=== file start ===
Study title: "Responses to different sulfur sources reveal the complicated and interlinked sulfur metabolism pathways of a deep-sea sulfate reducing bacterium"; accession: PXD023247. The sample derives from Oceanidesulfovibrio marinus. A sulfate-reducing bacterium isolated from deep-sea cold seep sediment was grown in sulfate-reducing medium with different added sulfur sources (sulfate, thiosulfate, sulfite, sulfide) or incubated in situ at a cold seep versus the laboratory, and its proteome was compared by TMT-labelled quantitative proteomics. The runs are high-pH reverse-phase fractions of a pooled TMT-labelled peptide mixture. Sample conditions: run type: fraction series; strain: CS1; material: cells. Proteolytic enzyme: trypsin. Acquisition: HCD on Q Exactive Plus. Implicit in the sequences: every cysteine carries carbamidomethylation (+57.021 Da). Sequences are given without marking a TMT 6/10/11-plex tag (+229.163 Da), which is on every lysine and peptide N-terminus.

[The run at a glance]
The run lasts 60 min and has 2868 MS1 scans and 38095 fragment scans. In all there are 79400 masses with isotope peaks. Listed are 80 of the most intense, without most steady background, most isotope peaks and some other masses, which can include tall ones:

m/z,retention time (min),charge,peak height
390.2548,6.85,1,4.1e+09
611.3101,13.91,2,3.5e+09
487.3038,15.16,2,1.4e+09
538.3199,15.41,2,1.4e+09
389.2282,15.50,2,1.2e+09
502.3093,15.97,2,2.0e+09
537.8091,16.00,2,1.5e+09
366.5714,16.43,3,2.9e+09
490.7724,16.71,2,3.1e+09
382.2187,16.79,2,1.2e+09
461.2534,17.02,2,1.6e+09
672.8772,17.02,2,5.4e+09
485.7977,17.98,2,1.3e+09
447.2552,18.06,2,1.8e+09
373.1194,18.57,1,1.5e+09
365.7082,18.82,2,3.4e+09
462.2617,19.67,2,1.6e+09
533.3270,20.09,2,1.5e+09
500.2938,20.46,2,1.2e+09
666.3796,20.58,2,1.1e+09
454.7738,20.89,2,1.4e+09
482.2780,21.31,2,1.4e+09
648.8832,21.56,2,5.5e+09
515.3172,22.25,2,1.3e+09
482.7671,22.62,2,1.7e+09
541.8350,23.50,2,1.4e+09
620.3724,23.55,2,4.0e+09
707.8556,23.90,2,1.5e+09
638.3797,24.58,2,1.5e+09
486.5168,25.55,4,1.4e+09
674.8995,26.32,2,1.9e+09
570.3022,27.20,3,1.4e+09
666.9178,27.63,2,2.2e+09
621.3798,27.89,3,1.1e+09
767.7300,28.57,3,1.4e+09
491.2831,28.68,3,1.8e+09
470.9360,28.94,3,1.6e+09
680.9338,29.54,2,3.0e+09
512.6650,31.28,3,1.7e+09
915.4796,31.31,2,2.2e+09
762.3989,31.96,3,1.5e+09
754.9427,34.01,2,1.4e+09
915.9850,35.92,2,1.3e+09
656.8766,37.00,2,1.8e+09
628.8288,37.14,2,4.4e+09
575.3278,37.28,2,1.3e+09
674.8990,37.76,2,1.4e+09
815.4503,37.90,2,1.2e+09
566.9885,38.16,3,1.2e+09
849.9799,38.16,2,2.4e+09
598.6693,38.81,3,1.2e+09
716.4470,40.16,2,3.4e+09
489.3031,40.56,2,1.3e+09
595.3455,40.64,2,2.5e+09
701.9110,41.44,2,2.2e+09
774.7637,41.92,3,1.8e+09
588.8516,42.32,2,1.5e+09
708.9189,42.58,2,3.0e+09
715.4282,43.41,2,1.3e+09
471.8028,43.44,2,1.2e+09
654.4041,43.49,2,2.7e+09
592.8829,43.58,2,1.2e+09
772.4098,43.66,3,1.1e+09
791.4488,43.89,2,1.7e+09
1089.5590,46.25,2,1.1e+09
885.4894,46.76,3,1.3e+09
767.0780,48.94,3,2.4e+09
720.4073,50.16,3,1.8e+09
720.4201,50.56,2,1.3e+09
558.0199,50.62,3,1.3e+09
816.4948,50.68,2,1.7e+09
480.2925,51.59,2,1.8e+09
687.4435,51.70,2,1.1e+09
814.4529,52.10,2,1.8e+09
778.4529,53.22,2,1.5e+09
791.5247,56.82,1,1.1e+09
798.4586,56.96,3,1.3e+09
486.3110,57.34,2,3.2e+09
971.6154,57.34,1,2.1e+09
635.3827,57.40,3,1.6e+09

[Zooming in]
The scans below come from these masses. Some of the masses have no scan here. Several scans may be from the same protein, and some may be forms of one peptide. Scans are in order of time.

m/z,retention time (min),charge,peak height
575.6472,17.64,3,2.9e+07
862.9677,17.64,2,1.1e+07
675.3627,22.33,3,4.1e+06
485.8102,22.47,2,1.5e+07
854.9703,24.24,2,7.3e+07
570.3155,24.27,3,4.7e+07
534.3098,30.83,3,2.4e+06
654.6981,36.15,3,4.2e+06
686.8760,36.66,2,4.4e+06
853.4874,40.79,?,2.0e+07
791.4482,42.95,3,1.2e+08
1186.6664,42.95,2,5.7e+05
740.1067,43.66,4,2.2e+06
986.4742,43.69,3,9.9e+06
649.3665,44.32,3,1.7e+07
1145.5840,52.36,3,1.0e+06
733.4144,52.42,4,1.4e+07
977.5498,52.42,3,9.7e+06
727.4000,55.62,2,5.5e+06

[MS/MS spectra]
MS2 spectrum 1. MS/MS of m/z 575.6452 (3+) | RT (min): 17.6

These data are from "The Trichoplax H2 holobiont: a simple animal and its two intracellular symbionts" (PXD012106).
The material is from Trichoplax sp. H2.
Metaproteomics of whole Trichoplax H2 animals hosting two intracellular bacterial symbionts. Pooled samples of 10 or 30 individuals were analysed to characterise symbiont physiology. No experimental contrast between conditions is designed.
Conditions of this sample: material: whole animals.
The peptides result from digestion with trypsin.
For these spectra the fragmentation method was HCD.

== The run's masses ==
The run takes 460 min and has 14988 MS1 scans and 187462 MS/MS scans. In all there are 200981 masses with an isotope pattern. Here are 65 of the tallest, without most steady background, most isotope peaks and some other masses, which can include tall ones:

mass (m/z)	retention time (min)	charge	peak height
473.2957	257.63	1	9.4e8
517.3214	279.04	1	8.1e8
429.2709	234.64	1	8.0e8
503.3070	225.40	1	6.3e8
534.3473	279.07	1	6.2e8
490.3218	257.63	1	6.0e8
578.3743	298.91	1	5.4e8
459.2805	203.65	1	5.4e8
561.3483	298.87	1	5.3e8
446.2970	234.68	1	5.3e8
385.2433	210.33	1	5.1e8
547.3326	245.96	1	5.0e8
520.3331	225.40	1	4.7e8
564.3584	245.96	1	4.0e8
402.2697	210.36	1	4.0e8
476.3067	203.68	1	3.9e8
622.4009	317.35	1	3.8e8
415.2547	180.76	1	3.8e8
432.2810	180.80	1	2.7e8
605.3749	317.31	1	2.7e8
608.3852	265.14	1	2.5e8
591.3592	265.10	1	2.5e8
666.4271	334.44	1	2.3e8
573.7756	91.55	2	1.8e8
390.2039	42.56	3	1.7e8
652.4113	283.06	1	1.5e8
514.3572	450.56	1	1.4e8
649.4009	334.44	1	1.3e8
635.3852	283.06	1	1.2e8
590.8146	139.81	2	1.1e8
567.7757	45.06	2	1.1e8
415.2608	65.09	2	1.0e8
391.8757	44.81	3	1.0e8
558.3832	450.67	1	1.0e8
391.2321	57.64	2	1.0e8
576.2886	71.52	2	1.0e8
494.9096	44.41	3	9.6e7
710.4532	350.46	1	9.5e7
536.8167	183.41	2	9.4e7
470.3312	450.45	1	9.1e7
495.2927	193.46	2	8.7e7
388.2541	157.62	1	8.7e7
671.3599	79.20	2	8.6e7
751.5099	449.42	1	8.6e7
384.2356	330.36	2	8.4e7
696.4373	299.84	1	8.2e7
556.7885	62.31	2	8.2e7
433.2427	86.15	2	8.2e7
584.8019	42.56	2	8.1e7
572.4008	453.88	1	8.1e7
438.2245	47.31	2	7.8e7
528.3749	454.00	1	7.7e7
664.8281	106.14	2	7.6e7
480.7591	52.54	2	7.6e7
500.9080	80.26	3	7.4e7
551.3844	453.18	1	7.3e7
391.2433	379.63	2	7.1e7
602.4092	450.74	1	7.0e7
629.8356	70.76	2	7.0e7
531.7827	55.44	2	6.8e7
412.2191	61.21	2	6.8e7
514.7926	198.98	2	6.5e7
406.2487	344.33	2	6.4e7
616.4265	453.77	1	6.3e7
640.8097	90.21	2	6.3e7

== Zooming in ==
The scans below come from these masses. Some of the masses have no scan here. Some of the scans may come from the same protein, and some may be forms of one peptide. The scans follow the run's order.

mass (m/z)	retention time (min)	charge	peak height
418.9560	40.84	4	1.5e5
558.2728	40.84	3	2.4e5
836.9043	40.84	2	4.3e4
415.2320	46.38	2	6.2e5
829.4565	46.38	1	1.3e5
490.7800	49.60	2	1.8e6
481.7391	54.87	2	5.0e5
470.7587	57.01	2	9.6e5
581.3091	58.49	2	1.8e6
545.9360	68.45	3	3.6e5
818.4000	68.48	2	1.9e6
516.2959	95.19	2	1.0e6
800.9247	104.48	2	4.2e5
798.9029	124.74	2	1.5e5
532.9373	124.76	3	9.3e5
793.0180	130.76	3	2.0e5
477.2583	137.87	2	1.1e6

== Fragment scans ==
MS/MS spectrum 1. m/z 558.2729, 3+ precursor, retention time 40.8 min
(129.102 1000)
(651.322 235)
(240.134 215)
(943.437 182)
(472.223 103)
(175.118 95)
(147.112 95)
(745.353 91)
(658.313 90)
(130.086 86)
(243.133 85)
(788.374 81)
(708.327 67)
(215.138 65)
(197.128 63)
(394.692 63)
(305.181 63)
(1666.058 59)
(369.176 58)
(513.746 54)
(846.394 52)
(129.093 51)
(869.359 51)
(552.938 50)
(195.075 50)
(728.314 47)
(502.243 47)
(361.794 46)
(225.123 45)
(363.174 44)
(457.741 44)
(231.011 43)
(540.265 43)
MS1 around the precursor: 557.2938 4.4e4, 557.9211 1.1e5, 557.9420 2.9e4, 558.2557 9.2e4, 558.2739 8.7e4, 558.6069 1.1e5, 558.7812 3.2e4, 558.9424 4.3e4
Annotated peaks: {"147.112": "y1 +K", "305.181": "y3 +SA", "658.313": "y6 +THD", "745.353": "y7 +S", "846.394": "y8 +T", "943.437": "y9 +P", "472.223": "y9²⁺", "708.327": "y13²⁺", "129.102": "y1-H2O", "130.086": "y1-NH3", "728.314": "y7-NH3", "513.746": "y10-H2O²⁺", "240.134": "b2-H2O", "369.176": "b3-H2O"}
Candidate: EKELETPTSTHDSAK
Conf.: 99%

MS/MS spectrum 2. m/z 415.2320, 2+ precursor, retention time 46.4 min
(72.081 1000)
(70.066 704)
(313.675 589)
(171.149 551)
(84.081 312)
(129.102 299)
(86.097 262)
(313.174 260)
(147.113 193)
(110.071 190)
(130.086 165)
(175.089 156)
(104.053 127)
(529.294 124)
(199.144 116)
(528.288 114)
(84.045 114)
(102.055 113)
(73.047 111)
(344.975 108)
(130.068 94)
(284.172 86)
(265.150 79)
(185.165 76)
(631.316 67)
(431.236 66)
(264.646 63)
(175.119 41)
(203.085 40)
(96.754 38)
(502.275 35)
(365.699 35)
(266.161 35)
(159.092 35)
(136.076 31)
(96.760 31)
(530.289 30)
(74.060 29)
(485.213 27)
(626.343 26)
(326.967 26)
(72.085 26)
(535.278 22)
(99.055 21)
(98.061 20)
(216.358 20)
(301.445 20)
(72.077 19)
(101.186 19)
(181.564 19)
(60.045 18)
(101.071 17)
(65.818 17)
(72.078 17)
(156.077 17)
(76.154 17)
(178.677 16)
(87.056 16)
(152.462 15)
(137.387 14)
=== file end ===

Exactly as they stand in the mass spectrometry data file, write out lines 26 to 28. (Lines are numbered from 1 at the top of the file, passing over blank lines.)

482.2780,21.31,2,1.4e+09
648.8832,21.56,2,5.5e+09
515.3172,22.25,2,1.3e+09